What factors contribute to weld quality?

What factors contribute to weld quality?

 

Joint quality can mean a variety of different things depending on who is asking and for what application. A quality weld to one engineer could mean a strong hermetic seal and to another it could refer to a clean and consistent weld for aesthetic reasons.

This article will focus on weld quality in reference to strength and seal.

There are three categories of factors that play into the quality of a weld:

  1. Materials
  2. Part/geometry
  3. Process
Before we dive in to each of these categories it is important to point out that a large variety of factors that play into the quality of a joint make it difficult to create universal statements on what makes a good weld or a bad weld. All of these factors should be considered, but do not necessarily all need to be applied.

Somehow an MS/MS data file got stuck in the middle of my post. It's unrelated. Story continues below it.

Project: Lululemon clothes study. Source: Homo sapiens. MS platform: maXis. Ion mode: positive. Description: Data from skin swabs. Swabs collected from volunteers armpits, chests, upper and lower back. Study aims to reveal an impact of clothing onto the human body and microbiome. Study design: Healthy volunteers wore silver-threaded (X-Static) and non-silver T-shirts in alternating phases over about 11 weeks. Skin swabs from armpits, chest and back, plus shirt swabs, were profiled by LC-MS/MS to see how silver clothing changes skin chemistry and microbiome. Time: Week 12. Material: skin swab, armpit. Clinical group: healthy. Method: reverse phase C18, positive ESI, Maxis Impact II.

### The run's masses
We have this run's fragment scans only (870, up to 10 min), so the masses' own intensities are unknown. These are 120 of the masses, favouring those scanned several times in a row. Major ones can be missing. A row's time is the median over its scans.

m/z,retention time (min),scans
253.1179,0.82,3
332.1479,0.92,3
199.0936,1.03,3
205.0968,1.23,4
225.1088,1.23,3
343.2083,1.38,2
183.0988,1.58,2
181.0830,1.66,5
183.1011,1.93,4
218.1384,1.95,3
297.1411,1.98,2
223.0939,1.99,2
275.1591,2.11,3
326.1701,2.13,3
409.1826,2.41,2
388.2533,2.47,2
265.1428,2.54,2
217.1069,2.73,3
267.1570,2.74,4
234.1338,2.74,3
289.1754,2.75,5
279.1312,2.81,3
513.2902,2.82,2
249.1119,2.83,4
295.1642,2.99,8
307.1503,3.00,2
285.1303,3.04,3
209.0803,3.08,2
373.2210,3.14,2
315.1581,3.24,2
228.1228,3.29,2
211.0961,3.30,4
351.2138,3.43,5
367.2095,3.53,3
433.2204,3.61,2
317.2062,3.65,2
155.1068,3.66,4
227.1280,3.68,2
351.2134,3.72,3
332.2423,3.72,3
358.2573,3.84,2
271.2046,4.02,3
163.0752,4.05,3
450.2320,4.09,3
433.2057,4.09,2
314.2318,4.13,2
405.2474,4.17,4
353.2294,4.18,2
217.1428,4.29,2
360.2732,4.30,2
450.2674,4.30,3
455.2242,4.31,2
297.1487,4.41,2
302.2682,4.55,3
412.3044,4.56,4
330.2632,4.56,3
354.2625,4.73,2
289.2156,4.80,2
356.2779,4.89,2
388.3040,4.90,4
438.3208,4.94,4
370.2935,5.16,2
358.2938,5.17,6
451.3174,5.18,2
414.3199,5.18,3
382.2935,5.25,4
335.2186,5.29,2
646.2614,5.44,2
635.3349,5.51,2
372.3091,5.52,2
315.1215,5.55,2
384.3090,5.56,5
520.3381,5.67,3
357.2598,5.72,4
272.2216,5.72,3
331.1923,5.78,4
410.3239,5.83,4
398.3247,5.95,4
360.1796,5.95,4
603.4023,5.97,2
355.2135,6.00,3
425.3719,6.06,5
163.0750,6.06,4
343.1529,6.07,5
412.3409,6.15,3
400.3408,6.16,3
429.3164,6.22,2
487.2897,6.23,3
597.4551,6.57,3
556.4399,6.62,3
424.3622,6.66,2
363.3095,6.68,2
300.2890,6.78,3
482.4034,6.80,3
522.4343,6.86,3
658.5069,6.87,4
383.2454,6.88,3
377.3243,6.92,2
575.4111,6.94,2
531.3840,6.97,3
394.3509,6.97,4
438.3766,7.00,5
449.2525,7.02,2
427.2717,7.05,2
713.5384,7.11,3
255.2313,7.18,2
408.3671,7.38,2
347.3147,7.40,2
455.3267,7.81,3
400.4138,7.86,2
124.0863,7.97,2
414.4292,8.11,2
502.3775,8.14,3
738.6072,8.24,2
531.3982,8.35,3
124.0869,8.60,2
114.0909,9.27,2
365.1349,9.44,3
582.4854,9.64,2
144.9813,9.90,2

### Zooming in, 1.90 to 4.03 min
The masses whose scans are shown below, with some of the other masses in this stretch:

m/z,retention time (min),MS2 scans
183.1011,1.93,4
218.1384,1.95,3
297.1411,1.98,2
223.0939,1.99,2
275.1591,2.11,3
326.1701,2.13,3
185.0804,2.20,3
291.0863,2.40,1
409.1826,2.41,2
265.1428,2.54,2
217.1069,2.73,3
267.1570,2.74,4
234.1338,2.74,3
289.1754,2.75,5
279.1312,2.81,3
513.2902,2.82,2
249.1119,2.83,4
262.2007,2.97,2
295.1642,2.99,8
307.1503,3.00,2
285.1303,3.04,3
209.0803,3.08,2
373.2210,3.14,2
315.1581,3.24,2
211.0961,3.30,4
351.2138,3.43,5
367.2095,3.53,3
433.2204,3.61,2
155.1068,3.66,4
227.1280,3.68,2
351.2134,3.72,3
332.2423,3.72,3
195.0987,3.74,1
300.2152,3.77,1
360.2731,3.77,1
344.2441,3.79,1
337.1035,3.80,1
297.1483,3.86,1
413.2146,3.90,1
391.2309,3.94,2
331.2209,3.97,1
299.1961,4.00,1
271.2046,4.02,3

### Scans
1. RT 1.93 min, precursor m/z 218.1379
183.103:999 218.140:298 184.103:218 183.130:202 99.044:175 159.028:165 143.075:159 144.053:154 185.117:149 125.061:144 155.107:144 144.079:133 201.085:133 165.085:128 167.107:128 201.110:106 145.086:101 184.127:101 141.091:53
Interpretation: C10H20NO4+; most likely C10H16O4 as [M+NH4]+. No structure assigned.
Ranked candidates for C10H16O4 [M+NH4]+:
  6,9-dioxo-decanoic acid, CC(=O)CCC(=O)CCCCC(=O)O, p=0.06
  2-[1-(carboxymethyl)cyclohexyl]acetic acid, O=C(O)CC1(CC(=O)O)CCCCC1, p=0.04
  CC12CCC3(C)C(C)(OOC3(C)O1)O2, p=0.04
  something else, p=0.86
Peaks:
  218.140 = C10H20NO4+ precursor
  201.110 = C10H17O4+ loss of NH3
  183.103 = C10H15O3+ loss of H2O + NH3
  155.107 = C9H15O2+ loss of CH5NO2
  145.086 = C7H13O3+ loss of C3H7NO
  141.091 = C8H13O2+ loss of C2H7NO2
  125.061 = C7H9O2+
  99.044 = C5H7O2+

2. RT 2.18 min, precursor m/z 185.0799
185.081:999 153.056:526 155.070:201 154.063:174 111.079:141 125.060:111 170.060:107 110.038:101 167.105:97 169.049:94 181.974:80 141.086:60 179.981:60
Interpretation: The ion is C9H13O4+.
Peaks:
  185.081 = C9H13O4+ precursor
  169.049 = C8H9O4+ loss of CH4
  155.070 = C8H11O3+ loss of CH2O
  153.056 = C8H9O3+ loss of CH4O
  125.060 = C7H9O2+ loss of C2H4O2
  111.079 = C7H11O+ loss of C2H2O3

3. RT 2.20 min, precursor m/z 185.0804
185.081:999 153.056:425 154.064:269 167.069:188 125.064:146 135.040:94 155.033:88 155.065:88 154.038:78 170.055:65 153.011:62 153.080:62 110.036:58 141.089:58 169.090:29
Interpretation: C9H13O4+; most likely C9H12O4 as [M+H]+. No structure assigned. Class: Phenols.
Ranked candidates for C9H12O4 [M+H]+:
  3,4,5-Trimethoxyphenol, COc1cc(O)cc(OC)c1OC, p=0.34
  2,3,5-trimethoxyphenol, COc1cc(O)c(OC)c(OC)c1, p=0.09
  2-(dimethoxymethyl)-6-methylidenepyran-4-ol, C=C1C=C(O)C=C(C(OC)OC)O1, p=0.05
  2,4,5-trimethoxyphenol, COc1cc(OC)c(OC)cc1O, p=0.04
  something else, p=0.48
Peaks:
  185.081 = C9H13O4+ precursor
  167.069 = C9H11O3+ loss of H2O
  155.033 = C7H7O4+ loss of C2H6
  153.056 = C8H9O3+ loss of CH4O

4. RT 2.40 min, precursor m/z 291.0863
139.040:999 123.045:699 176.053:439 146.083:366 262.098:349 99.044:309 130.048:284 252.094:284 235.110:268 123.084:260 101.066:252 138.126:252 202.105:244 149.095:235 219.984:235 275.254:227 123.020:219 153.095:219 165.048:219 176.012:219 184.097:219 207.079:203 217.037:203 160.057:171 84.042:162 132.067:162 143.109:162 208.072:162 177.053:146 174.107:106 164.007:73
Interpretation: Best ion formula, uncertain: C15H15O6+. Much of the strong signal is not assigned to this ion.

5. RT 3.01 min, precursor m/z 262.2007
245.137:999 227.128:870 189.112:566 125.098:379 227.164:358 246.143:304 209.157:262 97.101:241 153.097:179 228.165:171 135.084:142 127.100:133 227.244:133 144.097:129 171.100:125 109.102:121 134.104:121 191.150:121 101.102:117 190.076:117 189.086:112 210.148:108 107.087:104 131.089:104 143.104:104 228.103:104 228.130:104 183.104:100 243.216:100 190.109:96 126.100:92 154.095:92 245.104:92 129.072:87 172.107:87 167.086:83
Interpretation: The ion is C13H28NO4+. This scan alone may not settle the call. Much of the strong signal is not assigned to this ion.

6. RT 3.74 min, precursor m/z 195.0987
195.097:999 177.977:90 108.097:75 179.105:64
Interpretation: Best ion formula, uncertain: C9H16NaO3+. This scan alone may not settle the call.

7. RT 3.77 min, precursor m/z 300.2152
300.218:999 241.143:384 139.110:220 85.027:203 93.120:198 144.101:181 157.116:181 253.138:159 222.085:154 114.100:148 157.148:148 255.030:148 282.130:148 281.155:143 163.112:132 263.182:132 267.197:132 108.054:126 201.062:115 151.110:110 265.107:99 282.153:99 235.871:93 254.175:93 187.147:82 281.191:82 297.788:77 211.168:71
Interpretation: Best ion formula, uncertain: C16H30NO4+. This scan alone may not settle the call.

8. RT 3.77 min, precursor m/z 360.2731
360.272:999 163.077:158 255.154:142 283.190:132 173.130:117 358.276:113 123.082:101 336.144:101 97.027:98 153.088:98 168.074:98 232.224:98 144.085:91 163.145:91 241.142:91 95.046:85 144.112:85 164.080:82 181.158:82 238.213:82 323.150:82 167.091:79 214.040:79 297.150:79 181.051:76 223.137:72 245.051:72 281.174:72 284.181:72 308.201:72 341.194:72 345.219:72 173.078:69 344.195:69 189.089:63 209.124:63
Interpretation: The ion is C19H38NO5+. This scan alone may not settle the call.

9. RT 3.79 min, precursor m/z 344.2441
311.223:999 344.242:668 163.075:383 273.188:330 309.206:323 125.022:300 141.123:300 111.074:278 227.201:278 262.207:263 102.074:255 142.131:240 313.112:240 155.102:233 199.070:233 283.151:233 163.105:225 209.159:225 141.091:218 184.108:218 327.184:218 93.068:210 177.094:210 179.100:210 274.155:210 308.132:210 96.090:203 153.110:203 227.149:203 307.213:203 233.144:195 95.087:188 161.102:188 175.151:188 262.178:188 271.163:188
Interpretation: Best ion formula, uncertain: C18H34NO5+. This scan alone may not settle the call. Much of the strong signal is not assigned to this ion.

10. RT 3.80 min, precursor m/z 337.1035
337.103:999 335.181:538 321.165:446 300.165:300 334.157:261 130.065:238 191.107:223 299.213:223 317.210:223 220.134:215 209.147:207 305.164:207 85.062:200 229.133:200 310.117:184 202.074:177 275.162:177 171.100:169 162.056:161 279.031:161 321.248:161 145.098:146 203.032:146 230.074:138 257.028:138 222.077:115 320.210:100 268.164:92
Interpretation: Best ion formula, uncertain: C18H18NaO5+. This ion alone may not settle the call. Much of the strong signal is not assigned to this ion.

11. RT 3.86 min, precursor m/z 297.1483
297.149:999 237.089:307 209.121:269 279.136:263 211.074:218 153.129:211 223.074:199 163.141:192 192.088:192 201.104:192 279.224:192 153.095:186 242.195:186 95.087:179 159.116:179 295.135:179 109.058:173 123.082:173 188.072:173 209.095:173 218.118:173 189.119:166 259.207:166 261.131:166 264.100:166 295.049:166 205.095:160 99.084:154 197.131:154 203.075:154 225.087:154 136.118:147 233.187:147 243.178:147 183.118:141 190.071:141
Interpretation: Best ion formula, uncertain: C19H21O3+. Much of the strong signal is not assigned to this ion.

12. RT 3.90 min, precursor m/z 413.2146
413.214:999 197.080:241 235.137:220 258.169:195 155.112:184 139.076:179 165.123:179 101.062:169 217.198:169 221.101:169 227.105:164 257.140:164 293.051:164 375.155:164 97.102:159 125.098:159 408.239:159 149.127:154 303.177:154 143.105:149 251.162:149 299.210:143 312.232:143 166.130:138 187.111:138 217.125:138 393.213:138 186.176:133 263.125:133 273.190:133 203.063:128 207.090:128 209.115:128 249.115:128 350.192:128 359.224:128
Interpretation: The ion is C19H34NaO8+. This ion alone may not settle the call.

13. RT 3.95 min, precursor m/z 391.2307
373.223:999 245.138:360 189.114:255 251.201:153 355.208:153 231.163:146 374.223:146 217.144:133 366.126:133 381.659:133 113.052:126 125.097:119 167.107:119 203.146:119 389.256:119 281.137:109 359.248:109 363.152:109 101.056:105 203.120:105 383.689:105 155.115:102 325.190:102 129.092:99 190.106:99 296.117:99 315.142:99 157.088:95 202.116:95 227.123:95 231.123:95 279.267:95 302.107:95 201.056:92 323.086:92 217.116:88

Material

  • Melting temperature – it is very important that the two pieces of plastic to be joined have similar melting temperatures. If the melting/softening ranges are too dissimilar the plastic with the lower melt temperature will begin burning/degrading before the other joining partner has even begun to soften. 
  • Chemical compatibility – the plastics to be joined must also be of similar chemical compatibility. This is mainly a function of the plastics weight or chain length. Please see the Material Compatibility Chart for more information.

*It should be noted that the most common thermoplastics are weldable. Also, laser plastic welding has introduced other combination possibilities such as hard-to-soft material welds.